Poker profiles Poker

Bobo: China’s home grown hero

Written by Andrew W Scott

This article first appeared in the Nov 2009 (pre-launch) and Mar/Apr 2010 issues of World Gaming magazine.

Poker has only been in Macau a few years, with the top players so far being expatriates or fly-ins from Australia, Europe or the US. But as more Chinese discover the game, its inevitable that home grown Chinese players will emerge. The Macau event of the third season of the Asia Pacific Poker Tour was held at the Pokerstars poker room at the Grand Lisboa last August. It was the coming-out party for Daoxing Chen (better known as simply “Bobo”). He shocked the poker world by finishing in third place of the 429 runners, collecting HK$1,855,000 in prize money. It was a fantastic achievement for a man who had been playing the game just 17 months.

Bobo playing at the final table of the 2009 APPT Macau event

Bobo playing at the final table of the 2009 APPT Macau event

Bobo, tell everyone a little about yourself. Where are you from, what do you do for work?

I’m from Wenzhou in Zhejiang Province in Mainland China. When I was young, I had a clothes and shoes business. Now I have some shares. My sisters have a business investing in real estate.

How did you get into poker?

I often fly in to Macau to play. In March last year I saw a poker cash game for the first time, and I watched it for a couple of hours. Then I sat down to play. The first day I lost HK$9,000 but the second day I won HK$18,000 and went on from there. I thought this game is definitely better than other games.

I used to be a baccarat player, but you eventually lose on baccarat. I just focus on poker now.

How did you get the nickname “Bobo”?

One day a dealer asked what he should call me. I said, “you can call me anything, you can even call me baobao if you like”. So this dealer started calling me baobao, which is a cute name in Chinese. The name stuck, and somehow became “Bobo”.

I heard you previously played very big stakes?

Yes up to May this year I played at the Wynn poker room and used to buy in for HK$500,000, playing no limit hold’em with HK$1,000/HK$2,000 blinds. Then I moved over to Grand Lisboa, but the cash games were smaller so I started playing tournaments.

Is it hard to learn poker?

I don’t know any poker books, and didn’t talk to anyone about poker when I started. I just sat down and played.

Your achievement at the APPT main event was a great result. How were you feeling each day as you progressed?

I felt no pressure because I was inexperienced, and therefore didn’t have any expectations. I didn’t even expect to make day two. My plan on day one was to try to turn my 20,000 chip starting stack into 80,000 chips. I ended the day with 42,000, which wasn’t too bad.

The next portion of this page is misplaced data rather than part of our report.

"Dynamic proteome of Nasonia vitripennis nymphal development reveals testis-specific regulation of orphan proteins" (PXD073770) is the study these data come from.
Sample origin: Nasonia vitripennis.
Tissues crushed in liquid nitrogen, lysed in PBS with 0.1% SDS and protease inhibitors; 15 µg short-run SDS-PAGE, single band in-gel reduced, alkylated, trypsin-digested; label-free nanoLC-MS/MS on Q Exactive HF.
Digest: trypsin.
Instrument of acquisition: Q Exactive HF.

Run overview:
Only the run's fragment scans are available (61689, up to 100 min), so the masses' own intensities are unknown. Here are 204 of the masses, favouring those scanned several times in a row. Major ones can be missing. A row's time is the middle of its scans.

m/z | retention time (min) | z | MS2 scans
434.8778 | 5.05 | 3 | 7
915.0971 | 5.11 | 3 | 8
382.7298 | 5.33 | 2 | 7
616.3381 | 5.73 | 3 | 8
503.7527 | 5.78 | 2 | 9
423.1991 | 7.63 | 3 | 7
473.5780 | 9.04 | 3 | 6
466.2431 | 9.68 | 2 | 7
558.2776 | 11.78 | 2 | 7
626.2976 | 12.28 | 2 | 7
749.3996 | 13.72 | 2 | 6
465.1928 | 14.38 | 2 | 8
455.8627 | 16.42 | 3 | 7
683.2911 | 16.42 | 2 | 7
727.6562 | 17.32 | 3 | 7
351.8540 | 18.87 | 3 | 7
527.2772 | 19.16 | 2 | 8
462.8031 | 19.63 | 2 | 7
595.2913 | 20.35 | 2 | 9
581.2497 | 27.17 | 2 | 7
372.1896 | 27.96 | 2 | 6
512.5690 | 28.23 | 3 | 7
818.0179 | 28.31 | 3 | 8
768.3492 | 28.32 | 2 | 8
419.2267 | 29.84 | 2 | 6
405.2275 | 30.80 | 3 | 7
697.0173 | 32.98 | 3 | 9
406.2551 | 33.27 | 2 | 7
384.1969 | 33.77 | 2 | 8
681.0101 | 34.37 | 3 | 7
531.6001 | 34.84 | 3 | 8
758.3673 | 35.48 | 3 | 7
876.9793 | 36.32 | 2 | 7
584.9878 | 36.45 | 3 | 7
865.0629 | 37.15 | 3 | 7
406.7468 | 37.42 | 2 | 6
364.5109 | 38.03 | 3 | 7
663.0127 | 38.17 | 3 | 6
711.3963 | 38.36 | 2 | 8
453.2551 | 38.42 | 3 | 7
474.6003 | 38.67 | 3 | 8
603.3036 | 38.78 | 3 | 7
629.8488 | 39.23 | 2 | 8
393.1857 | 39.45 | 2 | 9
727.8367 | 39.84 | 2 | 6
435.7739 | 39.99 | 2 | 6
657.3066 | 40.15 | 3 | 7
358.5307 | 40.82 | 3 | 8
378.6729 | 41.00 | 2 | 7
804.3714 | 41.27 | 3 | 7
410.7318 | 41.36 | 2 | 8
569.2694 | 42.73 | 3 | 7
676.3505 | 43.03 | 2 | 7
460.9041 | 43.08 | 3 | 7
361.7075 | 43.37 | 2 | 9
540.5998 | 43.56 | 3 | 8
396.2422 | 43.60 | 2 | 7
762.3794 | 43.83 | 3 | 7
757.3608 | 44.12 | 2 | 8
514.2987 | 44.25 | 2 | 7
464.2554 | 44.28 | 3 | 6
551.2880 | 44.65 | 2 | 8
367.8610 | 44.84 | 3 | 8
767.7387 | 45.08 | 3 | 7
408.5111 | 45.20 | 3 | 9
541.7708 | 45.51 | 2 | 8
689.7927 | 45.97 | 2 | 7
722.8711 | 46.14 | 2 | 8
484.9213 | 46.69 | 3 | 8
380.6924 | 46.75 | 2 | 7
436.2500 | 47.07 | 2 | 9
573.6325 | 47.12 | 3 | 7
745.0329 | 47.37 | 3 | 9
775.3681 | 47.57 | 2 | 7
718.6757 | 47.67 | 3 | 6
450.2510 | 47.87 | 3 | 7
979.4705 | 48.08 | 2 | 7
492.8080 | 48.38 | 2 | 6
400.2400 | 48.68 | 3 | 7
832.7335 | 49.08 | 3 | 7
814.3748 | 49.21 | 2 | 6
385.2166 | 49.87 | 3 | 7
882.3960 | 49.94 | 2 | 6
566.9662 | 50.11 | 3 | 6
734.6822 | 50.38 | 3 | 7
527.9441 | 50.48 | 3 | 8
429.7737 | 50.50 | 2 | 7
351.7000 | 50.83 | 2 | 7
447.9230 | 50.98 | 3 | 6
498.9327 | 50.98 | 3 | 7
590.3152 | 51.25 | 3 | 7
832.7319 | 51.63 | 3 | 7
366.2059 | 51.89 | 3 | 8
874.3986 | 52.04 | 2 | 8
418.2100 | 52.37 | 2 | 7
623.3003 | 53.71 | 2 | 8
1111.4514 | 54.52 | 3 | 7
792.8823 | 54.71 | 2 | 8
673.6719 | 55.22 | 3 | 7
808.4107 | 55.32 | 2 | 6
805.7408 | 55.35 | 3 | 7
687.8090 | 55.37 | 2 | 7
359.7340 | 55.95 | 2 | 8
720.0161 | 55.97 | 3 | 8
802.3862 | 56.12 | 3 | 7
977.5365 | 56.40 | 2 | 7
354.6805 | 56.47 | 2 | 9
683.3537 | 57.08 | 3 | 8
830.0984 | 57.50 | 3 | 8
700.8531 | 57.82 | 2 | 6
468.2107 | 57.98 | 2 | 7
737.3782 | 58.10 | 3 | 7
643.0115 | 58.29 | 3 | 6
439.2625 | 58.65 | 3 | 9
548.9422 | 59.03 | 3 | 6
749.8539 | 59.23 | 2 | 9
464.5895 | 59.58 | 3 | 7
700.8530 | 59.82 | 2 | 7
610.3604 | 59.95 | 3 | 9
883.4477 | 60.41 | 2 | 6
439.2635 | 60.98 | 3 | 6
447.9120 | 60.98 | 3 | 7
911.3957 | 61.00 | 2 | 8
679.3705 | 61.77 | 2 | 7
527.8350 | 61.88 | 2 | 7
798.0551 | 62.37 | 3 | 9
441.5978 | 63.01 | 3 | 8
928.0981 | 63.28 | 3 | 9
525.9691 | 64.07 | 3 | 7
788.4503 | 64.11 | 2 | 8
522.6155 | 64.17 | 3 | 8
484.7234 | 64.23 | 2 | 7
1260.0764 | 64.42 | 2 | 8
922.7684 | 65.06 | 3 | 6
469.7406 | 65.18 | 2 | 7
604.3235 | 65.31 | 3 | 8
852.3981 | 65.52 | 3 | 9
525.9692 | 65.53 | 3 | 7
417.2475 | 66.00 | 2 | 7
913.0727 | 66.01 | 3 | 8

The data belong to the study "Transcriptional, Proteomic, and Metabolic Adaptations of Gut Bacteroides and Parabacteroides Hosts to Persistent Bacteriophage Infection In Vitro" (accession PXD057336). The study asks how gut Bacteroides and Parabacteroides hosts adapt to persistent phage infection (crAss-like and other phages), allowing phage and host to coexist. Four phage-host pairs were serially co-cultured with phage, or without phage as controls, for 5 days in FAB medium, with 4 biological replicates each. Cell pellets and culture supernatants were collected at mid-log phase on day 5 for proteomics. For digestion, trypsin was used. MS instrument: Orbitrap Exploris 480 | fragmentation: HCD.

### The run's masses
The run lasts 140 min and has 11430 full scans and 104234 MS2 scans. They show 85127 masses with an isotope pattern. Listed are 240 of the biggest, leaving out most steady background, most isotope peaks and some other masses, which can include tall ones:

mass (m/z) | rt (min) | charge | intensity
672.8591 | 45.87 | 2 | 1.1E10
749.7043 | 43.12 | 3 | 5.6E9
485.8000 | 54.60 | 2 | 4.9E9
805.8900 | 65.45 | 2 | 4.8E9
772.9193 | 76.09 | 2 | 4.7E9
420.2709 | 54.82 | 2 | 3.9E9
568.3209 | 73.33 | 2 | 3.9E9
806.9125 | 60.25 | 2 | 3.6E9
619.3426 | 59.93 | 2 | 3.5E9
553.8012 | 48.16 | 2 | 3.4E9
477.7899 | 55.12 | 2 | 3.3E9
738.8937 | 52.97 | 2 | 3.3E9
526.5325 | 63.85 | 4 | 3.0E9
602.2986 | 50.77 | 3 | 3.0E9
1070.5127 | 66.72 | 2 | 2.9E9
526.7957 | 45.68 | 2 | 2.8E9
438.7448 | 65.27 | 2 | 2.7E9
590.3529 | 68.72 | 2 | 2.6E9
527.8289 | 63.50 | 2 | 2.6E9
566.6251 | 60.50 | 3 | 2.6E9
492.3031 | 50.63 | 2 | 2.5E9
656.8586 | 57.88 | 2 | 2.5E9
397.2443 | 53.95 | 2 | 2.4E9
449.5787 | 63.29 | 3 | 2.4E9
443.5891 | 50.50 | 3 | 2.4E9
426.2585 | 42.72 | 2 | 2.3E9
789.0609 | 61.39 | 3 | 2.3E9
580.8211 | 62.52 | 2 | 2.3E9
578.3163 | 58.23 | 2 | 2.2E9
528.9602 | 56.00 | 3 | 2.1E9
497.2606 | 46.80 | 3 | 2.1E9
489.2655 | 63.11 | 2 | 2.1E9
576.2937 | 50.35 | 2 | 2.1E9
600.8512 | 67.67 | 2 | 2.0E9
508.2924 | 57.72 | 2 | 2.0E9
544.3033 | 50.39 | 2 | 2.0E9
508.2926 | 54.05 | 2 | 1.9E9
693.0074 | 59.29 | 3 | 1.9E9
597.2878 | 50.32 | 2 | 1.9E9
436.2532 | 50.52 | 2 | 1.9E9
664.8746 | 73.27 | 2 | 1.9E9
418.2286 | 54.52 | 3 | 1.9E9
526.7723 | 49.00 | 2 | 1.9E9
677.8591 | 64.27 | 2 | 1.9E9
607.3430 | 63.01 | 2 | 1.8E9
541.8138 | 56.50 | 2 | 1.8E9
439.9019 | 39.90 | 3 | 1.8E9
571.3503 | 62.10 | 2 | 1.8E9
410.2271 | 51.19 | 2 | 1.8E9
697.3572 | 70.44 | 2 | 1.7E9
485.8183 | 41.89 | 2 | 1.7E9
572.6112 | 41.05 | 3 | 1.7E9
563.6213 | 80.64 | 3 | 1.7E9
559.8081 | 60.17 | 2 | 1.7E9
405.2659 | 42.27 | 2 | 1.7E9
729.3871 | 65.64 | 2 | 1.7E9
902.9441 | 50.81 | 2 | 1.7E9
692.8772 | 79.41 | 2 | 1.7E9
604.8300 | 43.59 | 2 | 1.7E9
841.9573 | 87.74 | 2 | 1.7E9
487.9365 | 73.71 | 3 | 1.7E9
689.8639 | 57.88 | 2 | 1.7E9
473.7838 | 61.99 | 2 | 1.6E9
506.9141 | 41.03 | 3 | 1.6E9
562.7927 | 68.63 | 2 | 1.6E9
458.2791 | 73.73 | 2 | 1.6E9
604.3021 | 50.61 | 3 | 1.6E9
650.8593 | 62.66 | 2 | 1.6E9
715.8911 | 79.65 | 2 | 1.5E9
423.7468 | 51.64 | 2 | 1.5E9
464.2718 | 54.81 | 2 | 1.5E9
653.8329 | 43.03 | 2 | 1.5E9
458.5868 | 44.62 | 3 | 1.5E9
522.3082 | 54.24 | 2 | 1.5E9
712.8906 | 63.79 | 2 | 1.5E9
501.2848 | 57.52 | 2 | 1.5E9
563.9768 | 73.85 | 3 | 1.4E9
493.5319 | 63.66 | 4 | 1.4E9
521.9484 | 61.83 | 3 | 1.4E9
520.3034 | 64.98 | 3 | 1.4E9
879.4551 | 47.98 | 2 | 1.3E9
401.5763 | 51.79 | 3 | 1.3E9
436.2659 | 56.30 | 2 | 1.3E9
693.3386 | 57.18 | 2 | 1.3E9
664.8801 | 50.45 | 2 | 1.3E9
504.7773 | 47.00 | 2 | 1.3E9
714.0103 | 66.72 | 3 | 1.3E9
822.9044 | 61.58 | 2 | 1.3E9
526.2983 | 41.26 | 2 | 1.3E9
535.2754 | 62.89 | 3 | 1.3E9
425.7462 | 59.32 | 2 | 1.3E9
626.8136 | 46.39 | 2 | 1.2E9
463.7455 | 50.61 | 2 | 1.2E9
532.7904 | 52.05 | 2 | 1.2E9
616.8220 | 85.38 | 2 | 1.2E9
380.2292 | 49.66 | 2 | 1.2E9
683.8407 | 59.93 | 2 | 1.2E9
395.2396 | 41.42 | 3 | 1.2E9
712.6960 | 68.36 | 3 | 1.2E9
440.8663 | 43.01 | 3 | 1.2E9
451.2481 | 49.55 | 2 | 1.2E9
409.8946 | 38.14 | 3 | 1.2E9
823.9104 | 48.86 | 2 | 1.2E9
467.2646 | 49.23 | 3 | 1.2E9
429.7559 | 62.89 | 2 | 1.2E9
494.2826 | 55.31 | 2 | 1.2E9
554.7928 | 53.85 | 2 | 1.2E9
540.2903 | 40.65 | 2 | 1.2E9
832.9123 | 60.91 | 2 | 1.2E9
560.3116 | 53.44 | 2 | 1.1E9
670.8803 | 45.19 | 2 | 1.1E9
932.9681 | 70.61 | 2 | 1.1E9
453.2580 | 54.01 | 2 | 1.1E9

I ended day 2 with 240,000 chips. As the tournament progressed my confidence grew. On day three, when there were about 30 people left, there was a western guy who I considered a threat. But no one else worried me. I ended day three with 1.74 million in chips. I was very confident I would make the top three.

I didn’t really feel the winner was a particularly strong player and I wish I had thought longer about the hand I busted on. I was very disappointed when I busted, I really could have gone all the way and won.

You were criticised for taking a long time to make some of your decisions. What were you thinking about all that time?

The biggest purpose of the long tanks was to observe my opponent. Inexperienced players can’t hide their nervousness for long. I was just waiting to see whether my opponent would show some different emotion or change the way they were acting.

What do you attribute your success in the APPT to?

I really believe I am blessed by God. I have some skills in playing this game, and I also got a lot of luck! I think it was about 30 percent skill and 70 percent luck. It’s very important to try to slowly edge your chips up, and it takes skill to do that. But there are some key moments where you just have to have luck.

Also you need to be able to cope with stress. I have pretty good intuition, which is also important in poker.

What’s your advice to other players when playing tournaments?

Having the right personality is very important. You also need a clear head and not to be worried about financial issues. You can’t have anything affecting your rational thinking.

Bobo takes centre stage

Bobo takes centre stage

Do you think the Chinese will embrace poker in the years to come?

Absolutely, it will get popular very quickly. It’s a tradition for Chinese families to play games at home, and poker suits that. Also, as people become richer in China, there will be more disposable income to play with. This game is a brain activity, not gambling. I think it’s an excellent game for people to play after they retire to keep their mind active.

Any last words?

I don’t chase fame and fortune like most people. I just like to live a stress free life. I’m very genuine with the people around me. I have a very good instinct to feel people’s emotions. I feel blessed by God and use my heart to love people around me.